Skip to main content
Advertising

Originally published Sunday, May 18, 2014 at 6:19 AM

  • Share:
           
  • Comments (0)
  • Print

FDA aspirin warning contradicts conventional advice

People’s Pharmacy on aspirin, extreme salt restriction and underactive thyroid gland.


Syndicated columnists

advertising

Q: I believe aspirin is a miracle drug. I’ve used it for pain relief for years and never once had a stomachache or heartburn.

My doctor told me it was prudent to take a baby aspirin every day to prevent circulatory problems. I just read that the Food and Drug Administration has warned against this practice. How come?

A: The FDA recently declared that aspirin is too dangerous for people to use to prevent heart attacks or strokes unless they have experienced a cardiovascular crisis.

This warning contradicts advice from the American Heart Association, the American Diabetes Association as well as the U.S. Preventive Services Task Force. All of these organizations recommend low-dose aspirin for at-risk people to prevent an initial heart attack or stroke.

According to the FDA, aspirin can lead to bleeding in the intestines or the brain. The agency considers the risk too high for otherwise healthy people. We think, however, that this decision is best made through a conversation between patients and their personal physicians. Recent research suggests that regular aspirin use may have an added anti-cancer benefit that could change the equation for certain individuals (Current Oncology Reports, December 2013).

Q: Years ago, a friend of mine was put on a low-sodium diet as a general precaution. Before this, he was in good health. He became so dizzy that he had to hold on to the walls to move around his house.

His doctors were confounded and ran lots of tests, but they ignored the results: He had extremely low sodium. They told him to keep avoiding salt.

His condition worsened, and he became nearly housebound. When his daughter, a cardiac-care nurse, came to visit, she was alarmed. She took him to her physician, who was shocked at his low sodium level and put him back on salt. Within days, he was up and about. As a result, I’m skeptical about medical advice to avoid salt!

A: Low sodium levels can be life-threatening. Extreme salt restriction may be as dangerous as excessive salt intake (American Journal of Hypertension online, March 20, 2014).

Q: Most mornings, I awake with extremely puffy eyelids; often my fingers are swollen as well. It takes several hours for this to recede, and the heaviness of my eyelids makes me feel very tired.

My doctor prescribed a diuretic that I take occasionally for the swelling. I worry that I will lose important minerals with this treatment. Is there another alternative?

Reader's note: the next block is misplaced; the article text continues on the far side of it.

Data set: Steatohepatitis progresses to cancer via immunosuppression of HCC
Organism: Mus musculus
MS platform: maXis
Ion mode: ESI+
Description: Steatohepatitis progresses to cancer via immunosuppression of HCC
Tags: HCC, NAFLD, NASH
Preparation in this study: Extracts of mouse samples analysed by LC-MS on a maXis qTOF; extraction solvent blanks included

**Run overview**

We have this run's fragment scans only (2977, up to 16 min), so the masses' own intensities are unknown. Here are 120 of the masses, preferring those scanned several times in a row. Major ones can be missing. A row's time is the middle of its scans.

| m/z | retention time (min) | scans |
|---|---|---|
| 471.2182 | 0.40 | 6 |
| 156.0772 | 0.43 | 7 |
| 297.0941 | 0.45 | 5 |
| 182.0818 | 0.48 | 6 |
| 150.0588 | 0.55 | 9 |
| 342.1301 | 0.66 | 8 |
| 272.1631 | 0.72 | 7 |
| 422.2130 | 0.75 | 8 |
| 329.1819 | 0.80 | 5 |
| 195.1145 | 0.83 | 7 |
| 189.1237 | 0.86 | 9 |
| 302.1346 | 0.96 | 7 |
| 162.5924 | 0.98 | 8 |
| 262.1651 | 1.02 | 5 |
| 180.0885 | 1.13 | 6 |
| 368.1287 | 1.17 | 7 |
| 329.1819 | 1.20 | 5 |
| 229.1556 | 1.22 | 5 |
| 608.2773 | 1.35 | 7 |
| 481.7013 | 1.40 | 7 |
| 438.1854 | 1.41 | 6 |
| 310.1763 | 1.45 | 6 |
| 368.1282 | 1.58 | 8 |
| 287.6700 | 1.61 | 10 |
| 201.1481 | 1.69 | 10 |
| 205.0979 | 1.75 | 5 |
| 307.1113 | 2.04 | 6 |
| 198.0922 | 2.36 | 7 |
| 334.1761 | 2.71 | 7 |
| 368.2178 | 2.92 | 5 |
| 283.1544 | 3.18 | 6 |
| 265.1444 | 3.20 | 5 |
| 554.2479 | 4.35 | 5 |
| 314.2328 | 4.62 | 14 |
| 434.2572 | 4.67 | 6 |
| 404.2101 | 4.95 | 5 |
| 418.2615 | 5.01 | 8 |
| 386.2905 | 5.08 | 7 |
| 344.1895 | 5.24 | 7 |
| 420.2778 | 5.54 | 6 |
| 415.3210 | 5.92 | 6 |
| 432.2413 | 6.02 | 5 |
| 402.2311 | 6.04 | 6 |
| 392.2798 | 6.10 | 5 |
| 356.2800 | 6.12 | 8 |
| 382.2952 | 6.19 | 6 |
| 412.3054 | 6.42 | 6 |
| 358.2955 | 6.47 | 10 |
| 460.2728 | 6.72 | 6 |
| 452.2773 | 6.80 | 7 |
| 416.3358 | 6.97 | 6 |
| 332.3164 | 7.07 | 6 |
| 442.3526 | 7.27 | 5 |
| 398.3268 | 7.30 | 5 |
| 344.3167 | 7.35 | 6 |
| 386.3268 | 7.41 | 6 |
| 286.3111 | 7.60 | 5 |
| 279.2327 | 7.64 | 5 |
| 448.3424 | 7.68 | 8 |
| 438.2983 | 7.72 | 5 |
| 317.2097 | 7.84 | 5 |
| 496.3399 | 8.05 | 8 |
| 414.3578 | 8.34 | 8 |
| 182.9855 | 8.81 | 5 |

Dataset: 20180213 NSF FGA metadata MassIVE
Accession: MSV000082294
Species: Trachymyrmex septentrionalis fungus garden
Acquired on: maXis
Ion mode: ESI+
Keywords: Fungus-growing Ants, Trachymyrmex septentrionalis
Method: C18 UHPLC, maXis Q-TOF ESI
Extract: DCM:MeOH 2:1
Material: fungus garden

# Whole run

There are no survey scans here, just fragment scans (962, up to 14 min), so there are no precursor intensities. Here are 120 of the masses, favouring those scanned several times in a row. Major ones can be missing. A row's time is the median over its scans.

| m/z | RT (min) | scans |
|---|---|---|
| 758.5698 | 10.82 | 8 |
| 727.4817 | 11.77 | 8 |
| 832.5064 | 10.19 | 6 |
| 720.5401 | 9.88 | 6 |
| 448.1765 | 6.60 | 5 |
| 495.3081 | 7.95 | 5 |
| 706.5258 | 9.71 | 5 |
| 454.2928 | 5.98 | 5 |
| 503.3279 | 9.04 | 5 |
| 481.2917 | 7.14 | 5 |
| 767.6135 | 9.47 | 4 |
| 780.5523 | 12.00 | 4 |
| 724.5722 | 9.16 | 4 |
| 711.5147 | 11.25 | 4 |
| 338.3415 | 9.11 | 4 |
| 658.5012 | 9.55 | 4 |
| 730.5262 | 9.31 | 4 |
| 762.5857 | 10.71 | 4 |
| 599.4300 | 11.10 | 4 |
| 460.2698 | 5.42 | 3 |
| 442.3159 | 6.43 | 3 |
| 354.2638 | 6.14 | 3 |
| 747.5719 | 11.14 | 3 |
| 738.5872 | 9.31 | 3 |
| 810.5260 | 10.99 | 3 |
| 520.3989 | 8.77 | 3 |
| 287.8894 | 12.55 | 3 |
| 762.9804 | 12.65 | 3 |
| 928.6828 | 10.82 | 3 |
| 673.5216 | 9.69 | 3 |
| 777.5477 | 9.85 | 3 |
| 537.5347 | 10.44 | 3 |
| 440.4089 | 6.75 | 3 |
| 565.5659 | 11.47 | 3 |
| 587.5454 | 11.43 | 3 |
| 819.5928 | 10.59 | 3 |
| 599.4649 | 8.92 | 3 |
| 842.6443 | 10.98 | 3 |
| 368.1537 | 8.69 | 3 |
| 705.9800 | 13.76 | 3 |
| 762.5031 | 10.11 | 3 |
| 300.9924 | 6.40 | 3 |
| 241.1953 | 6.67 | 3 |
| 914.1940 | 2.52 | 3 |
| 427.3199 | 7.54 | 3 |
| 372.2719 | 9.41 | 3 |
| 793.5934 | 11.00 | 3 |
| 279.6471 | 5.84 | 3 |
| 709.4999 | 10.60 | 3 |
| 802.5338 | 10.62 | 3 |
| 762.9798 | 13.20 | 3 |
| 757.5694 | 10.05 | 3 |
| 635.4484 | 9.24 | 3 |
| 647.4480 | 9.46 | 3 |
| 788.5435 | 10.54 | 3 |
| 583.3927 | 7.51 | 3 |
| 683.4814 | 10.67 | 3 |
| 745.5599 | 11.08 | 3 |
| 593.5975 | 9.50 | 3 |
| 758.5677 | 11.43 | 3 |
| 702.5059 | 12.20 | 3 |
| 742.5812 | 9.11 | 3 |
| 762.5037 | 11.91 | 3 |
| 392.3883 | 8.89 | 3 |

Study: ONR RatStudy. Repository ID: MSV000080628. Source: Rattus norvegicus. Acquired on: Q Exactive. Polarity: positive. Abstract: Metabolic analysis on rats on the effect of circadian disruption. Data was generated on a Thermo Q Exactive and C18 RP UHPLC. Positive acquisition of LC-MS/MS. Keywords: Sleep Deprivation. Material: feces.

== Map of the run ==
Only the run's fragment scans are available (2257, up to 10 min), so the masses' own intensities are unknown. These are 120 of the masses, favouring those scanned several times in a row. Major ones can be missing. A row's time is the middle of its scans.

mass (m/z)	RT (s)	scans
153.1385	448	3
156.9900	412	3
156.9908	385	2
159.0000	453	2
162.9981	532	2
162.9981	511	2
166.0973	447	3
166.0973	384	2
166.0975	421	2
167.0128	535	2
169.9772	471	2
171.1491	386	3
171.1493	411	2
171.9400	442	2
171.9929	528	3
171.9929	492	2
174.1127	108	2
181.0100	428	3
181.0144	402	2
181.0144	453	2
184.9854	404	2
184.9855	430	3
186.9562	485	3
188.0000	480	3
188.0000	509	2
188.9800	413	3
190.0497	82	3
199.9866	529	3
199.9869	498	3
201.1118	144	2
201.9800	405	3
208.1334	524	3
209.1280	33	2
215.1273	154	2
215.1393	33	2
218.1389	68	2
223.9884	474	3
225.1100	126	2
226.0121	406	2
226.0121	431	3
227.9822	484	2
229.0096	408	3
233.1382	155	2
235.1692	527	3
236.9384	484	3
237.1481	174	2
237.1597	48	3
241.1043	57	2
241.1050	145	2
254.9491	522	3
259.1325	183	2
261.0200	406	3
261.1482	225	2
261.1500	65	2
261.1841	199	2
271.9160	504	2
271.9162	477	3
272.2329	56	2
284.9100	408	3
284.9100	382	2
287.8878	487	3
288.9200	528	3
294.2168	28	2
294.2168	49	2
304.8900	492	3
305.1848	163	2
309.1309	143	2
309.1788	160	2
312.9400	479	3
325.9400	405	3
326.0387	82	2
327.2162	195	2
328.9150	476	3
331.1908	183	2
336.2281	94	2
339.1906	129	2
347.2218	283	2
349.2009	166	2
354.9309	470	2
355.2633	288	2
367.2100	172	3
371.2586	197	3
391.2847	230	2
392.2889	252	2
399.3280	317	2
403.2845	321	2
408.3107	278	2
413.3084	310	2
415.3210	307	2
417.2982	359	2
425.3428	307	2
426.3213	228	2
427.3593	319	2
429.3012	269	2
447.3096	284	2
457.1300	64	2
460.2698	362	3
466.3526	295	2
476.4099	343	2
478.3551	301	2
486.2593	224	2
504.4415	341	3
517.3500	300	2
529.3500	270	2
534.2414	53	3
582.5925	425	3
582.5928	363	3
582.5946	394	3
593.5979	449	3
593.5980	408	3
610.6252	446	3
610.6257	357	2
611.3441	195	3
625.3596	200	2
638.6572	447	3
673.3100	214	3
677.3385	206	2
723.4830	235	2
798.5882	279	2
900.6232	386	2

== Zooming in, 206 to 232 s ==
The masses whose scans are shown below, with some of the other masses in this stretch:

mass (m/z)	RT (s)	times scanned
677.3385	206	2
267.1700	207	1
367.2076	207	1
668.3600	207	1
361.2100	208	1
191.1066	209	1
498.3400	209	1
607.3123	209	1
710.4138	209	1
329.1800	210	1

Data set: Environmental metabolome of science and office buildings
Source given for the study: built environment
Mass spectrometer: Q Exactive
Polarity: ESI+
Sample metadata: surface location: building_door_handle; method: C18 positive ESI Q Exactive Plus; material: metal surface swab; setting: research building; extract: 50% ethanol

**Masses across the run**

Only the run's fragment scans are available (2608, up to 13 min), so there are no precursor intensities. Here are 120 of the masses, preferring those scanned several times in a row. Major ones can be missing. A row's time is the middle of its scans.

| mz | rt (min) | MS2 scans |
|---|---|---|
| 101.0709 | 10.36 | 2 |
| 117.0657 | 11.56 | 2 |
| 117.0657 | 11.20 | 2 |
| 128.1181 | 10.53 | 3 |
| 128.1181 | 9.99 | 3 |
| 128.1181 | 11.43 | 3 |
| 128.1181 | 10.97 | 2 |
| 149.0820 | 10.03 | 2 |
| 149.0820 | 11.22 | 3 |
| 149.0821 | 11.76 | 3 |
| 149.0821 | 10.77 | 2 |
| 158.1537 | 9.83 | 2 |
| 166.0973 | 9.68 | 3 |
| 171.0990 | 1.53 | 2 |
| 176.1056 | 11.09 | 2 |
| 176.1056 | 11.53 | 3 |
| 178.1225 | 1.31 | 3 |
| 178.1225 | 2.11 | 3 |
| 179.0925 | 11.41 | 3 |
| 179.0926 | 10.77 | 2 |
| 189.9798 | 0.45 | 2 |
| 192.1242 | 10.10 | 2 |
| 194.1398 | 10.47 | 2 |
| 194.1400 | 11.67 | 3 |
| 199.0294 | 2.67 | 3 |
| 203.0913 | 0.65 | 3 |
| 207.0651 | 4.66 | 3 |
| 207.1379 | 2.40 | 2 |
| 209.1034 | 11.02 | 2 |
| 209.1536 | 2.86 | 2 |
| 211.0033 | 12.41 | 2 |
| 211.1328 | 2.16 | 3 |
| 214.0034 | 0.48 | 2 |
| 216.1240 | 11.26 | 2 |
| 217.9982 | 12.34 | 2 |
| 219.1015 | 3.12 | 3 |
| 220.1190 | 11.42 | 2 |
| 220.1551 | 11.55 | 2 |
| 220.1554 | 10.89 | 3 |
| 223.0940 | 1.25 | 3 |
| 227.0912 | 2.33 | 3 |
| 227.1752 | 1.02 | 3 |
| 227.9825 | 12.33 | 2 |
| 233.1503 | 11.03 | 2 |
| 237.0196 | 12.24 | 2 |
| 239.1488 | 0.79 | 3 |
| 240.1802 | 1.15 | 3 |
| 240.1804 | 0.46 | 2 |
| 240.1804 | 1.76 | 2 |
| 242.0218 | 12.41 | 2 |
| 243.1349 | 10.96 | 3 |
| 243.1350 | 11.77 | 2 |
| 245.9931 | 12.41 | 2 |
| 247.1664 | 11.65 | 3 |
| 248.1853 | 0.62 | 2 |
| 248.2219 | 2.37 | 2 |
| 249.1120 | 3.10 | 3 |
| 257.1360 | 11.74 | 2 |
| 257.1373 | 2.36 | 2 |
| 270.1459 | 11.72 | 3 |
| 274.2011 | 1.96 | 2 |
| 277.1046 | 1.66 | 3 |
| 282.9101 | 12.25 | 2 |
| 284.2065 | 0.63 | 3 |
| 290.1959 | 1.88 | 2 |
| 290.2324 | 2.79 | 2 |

Controlling dietary factors does not affect the swelling. What could be causing it? I am physically active and maintain a nutritious diet.

A: Ask your doctor to test you for thyroid function. Puffy eyelids and swollen hands and feet can be symptoms of an underactive thyroid gland. Fatigue is one of the most common signals that the gland is not working well.

In their column, Joe and Teresa Graedon answer letters from readers. Write to them c/o King Features Syndicate, 300 W. 57th St., 15th floor, New York, NY 10019, or via their website: www.peoplespharmacy.org



Want unlimited access to seattletimes.com? Subscribe now!

Love the column? Pre-order the book!

Love the column? Pre-order the book!

Reserve your copy of "The Seattle Sketcher," the long-awaited book by staff artist Gabriel Campanario, for the special price of just $29.95.

Advertising

Partner Video

Advertising


Advertising
The Seattle Times

The door is closed, but it's not locked.

Take a minute to subscribe and continue to enjoy The Seattle Times for as little as 99 cents a week.

Subscription options ►

Already a subscriber?

We've got good news for you. Unlimited seattletimes.com content access is included with most subscriptions.

Subscriber login ►
The Seattle Times

To keep reading, you need a subscription upgrade.

We hope you have enjoyed your complimentary access. For unlimited seattletimes.com access, please upgrade your digital subscription.

Call customer service at 1.800.542.0820 for assistance with your upgrade or questions about your subscriber status.

The Seattle Times

To keep reading, you need a subscription.

We hope you have enjoyed your complimentary access. Subscribe now for unlimited access!

Subscription options ►

Already a subscriber?

We've got good news for you. Unlimited seattletimes.com content access is included with most subscriptions.

Activate Subscriber Account ►